Trying to solve the myriad issues in the agriculture economy – and the economy as a whole – can feel like a game of Whac-A-Mole, Rep. Angie Craig told a group of Minnesota farmers in her Washington, D.C., office.
“Input costs are up, so you’re paying more for everything,” Rep Craig said to George Goblish, a Vesta farmer and executive committee director with the American Soybean Association (ASA). “The Fed comes in and starts raising interest rates to cool down the economy and tackle inflation, but your cost of borrowing is going up. No one knows better than I do that this puzzle piece is challenging. …. Every time we try to tackle one problem, another one comes up.”
Ten Minnesota farmers – including six ASA directors, ASA Corteva Young Leaders Nathan Legatt, Mary Dybedahl, her fiancé, Paul Mesner; and MSGA President Bob Worth –participated in ASA’s biannual D.C. Hill Visits. Executive Director Joe Smentek also attended. On a sweltering July day, farmer-leaders and MSGA staff divided into two groups and visited the Capitol Hill offices of Minnesota’s congressional delegation.
“I wasn’t sure what to expect, but it exceeded my expectations,” said Dybedahl, who works as a livestock nutritional consultant with CHS. “It was really interesting to meet with legislators and their staffers here in D.C.”
2023 Farm Bill priorities were at the top of farmers’ minds when speaking with elected officials. ASA is advocating for additional resources to strengthen the next Farm Bill, including: improving the farm safety net for soybeans, protecting crop insurance, enhancing conservation programs and more.
“I call the Farm Bill ‘The Food Security Bill,’ because that’s what it does,” ASA Director Jim Kukowski said.
The current Farm Bill expires next year, and ASA will continue refining its priorities in the coming months. The priorities were compiled after ASA held a dozen Farm Bill listening sessions and conducted an in-depth survey.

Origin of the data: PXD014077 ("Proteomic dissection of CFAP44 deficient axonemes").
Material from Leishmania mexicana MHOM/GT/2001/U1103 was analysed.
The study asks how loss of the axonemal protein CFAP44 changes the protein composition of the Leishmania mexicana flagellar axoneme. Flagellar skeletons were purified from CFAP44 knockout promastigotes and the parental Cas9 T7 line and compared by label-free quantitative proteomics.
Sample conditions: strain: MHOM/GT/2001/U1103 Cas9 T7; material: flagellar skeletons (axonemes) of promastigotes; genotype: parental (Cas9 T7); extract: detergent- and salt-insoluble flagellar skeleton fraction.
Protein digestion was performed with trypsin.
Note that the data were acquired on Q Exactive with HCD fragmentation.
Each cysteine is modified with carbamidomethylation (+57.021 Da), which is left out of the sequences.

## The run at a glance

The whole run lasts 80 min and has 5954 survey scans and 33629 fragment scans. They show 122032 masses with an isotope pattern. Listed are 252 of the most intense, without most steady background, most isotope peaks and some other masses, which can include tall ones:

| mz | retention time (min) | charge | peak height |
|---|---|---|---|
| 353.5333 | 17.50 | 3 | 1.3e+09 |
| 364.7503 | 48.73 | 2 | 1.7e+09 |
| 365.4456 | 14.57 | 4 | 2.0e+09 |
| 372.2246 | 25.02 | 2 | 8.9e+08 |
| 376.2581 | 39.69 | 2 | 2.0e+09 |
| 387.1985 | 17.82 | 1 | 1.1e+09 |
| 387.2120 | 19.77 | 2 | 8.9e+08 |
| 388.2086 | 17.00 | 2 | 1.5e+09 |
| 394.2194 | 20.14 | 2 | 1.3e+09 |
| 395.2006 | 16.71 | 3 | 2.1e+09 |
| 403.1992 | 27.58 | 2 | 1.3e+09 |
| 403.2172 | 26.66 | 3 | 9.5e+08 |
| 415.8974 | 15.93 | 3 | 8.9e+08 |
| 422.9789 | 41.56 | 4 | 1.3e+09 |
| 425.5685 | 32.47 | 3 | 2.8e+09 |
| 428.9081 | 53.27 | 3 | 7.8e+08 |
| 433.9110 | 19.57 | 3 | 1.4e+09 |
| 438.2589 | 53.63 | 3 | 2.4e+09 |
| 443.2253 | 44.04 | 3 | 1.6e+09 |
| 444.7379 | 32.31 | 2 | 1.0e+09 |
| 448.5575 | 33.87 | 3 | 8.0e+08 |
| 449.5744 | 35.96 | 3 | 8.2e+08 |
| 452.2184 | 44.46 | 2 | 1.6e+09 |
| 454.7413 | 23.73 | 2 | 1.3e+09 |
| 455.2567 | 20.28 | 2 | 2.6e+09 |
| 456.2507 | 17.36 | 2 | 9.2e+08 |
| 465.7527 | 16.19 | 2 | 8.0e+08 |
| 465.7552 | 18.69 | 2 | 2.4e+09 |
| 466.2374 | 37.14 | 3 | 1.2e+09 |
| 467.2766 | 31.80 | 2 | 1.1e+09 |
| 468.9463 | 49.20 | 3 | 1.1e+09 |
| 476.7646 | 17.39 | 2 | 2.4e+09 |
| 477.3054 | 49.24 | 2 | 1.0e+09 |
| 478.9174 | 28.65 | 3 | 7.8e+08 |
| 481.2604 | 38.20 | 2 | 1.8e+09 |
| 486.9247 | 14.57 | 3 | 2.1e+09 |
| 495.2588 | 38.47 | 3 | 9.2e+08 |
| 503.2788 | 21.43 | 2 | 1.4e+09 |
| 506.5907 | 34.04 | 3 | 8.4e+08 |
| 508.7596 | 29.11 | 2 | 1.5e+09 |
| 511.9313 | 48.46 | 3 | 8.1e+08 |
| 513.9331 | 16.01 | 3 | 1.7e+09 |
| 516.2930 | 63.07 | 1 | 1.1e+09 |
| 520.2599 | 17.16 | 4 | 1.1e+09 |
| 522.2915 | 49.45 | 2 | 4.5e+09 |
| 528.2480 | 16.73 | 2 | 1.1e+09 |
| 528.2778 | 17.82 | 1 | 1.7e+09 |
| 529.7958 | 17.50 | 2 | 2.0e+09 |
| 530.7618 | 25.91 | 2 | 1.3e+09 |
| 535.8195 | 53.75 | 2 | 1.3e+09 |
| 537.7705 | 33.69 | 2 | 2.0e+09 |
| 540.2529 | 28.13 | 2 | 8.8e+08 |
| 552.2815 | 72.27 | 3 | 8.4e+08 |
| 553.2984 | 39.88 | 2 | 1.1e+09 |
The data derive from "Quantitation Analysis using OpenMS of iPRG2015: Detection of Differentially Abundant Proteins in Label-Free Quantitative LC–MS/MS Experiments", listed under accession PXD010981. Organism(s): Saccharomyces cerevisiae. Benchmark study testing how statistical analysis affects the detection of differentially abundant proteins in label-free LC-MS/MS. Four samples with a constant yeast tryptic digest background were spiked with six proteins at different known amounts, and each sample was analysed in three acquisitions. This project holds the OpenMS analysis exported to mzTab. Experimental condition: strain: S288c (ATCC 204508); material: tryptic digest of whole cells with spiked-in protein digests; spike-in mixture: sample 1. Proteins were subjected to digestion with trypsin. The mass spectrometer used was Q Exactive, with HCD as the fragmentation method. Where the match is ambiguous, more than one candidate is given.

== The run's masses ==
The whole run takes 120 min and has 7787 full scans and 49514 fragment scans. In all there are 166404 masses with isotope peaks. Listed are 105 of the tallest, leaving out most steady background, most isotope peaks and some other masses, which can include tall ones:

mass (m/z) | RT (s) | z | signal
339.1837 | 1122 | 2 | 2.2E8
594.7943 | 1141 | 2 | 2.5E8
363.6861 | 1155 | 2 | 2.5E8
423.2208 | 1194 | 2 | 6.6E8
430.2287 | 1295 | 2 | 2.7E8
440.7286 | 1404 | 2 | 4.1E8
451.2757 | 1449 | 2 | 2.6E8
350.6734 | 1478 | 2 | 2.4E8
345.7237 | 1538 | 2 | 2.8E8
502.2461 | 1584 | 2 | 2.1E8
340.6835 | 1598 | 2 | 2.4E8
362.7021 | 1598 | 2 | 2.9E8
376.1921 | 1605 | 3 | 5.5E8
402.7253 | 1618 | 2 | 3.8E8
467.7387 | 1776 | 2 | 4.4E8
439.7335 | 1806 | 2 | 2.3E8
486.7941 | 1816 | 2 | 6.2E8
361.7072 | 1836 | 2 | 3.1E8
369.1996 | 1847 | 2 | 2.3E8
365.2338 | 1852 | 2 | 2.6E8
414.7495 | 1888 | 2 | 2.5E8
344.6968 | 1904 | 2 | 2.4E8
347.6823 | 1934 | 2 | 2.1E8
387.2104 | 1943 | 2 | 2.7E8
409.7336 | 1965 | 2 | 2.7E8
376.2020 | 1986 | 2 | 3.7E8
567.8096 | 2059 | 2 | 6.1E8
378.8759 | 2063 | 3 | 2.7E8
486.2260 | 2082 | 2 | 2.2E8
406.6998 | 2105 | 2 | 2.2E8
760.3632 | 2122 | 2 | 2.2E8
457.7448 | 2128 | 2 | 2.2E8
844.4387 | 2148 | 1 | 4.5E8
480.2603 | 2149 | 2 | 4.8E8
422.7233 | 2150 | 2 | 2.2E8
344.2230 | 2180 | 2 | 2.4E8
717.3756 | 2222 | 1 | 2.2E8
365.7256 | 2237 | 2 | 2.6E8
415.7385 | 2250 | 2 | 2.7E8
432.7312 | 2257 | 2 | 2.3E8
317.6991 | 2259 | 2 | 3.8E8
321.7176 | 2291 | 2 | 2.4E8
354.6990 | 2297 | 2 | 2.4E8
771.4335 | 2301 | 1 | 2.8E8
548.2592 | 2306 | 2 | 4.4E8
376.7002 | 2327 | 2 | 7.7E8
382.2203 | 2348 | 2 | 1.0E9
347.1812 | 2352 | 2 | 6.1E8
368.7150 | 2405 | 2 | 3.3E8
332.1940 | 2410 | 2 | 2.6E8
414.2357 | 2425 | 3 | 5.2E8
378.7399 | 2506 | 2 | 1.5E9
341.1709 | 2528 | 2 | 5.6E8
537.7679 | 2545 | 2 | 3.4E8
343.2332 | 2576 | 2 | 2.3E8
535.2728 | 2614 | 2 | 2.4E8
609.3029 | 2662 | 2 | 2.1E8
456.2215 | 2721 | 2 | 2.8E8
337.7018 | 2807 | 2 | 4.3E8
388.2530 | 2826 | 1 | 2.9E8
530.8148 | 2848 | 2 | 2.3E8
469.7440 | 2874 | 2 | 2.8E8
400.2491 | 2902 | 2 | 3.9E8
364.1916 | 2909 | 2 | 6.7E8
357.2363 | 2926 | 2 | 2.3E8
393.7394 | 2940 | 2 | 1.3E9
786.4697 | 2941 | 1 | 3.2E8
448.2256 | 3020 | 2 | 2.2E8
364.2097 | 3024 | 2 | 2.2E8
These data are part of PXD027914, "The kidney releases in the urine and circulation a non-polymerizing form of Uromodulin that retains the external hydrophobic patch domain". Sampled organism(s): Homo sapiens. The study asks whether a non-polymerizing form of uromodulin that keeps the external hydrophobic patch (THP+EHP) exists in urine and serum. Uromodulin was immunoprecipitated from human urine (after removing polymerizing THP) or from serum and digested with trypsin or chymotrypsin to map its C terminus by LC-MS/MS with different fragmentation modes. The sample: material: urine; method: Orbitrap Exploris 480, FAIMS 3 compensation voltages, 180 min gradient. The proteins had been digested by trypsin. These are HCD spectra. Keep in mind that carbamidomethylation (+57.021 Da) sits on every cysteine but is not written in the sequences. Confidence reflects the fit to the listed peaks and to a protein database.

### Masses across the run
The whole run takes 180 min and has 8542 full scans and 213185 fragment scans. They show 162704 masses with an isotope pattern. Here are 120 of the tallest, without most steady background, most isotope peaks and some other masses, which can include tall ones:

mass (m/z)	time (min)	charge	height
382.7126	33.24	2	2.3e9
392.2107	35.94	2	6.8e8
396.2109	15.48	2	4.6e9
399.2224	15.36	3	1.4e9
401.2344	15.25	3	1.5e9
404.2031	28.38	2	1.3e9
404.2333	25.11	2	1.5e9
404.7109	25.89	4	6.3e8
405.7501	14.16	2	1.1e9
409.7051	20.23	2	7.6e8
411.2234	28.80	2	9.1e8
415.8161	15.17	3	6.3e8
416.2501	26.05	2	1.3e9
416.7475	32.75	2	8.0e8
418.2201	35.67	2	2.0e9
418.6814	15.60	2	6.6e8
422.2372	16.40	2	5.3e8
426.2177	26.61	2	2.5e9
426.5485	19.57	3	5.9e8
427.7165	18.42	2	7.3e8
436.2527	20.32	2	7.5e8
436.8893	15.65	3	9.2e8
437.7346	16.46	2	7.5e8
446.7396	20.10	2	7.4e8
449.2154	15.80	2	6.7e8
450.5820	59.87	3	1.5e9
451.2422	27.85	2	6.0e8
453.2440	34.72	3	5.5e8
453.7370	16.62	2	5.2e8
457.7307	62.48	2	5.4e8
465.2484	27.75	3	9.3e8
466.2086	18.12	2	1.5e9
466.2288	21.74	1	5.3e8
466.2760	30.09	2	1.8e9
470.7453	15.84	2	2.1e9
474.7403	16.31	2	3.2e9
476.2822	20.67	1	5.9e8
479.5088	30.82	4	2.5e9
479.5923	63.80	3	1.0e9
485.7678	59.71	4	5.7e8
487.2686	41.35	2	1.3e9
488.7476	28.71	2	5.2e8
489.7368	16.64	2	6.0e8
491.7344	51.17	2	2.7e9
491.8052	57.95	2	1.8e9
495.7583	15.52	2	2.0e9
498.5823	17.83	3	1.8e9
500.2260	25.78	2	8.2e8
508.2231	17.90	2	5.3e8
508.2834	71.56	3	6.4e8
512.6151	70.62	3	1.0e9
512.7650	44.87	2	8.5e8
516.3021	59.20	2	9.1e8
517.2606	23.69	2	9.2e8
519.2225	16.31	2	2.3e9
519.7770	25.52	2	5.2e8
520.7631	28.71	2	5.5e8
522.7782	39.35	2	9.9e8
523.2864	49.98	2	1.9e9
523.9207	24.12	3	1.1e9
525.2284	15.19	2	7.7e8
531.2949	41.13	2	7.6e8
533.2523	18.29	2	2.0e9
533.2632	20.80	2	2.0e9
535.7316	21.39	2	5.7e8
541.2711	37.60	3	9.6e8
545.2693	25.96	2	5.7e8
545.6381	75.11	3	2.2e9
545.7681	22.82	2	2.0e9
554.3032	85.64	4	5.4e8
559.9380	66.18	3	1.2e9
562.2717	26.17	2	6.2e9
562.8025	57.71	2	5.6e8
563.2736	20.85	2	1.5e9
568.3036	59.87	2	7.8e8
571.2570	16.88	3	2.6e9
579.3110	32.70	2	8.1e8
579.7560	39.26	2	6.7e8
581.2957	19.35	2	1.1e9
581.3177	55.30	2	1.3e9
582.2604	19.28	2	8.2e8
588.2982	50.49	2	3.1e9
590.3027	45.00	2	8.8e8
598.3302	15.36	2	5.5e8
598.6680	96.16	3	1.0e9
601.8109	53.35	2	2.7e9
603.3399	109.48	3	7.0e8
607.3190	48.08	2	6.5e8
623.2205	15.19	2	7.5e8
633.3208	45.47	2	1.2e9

“We would like to see soybeans get a bigger slice of the pie in the next Farm Bill,” Goblish told the staff of Rep. Pete Stauber. “Everything is costing more.”
Goblish later explained to Rep. Dean Phillips’ staff that his input costs have doubled.
“Commodity prices are great,” he said, “but our margins are back down to thin again.”
Farmers also highlighted the economic and environmental benefits of biodiesel, and thanked Rep. Michelle Fischbach and Rep. Craig for supporting the extension of the biodiesel tax credit, which expires in December 2022.
“If we really want to address climate change, then biodiesel and ethanol have to be part of the mix,” Rep. Craig said. “And we want to be American-energy independent.”
Directors also discussed infrastructure improvements. ASA supports an increase in federal truck weight limits to 91,000 pounds for six-axle vehicles. Dybedahl said agriculture faces workforce challenges among her peers.
“People in our generation, they’re just not driving semis,” she said.
Mesner, who farms in Murray County and sits on his county board, told Rep. Tom Emmer’s staff that stewardship and sustainability are what guide his farming practices.
“We strive to raise the best crop we can,” said Mesner, who’s marrying Dybedahl in September 2022. “Every farmer is trying to improve the land for the next generation.”
Farmers also urged legislators to support the AQUAA Act, which would increase aquaculture production.
“90 percent of our fish is imported,” Goblish told Rep. Dean Phillips’ staff. “Why can’t we raise it here?”
Both groups met in person with Minnesota’s two senators, Amy Klobuchar and Tina Smith, who both sit on the Senate Ag Committee. Between meetings, farmers also visited ASA’s new D.C. office.
Worth, who was elected MSGA president in June, was humbled to return to the nation’s capital and represent Minnesota’s farmers on the Hill.
“We had a lot of good conversations with our elected leaders and their teams. Talked a lot of issues that matter to farmers,” Worth said. “It was just great to be back in D.C. ‘Never say never,’ I guess.”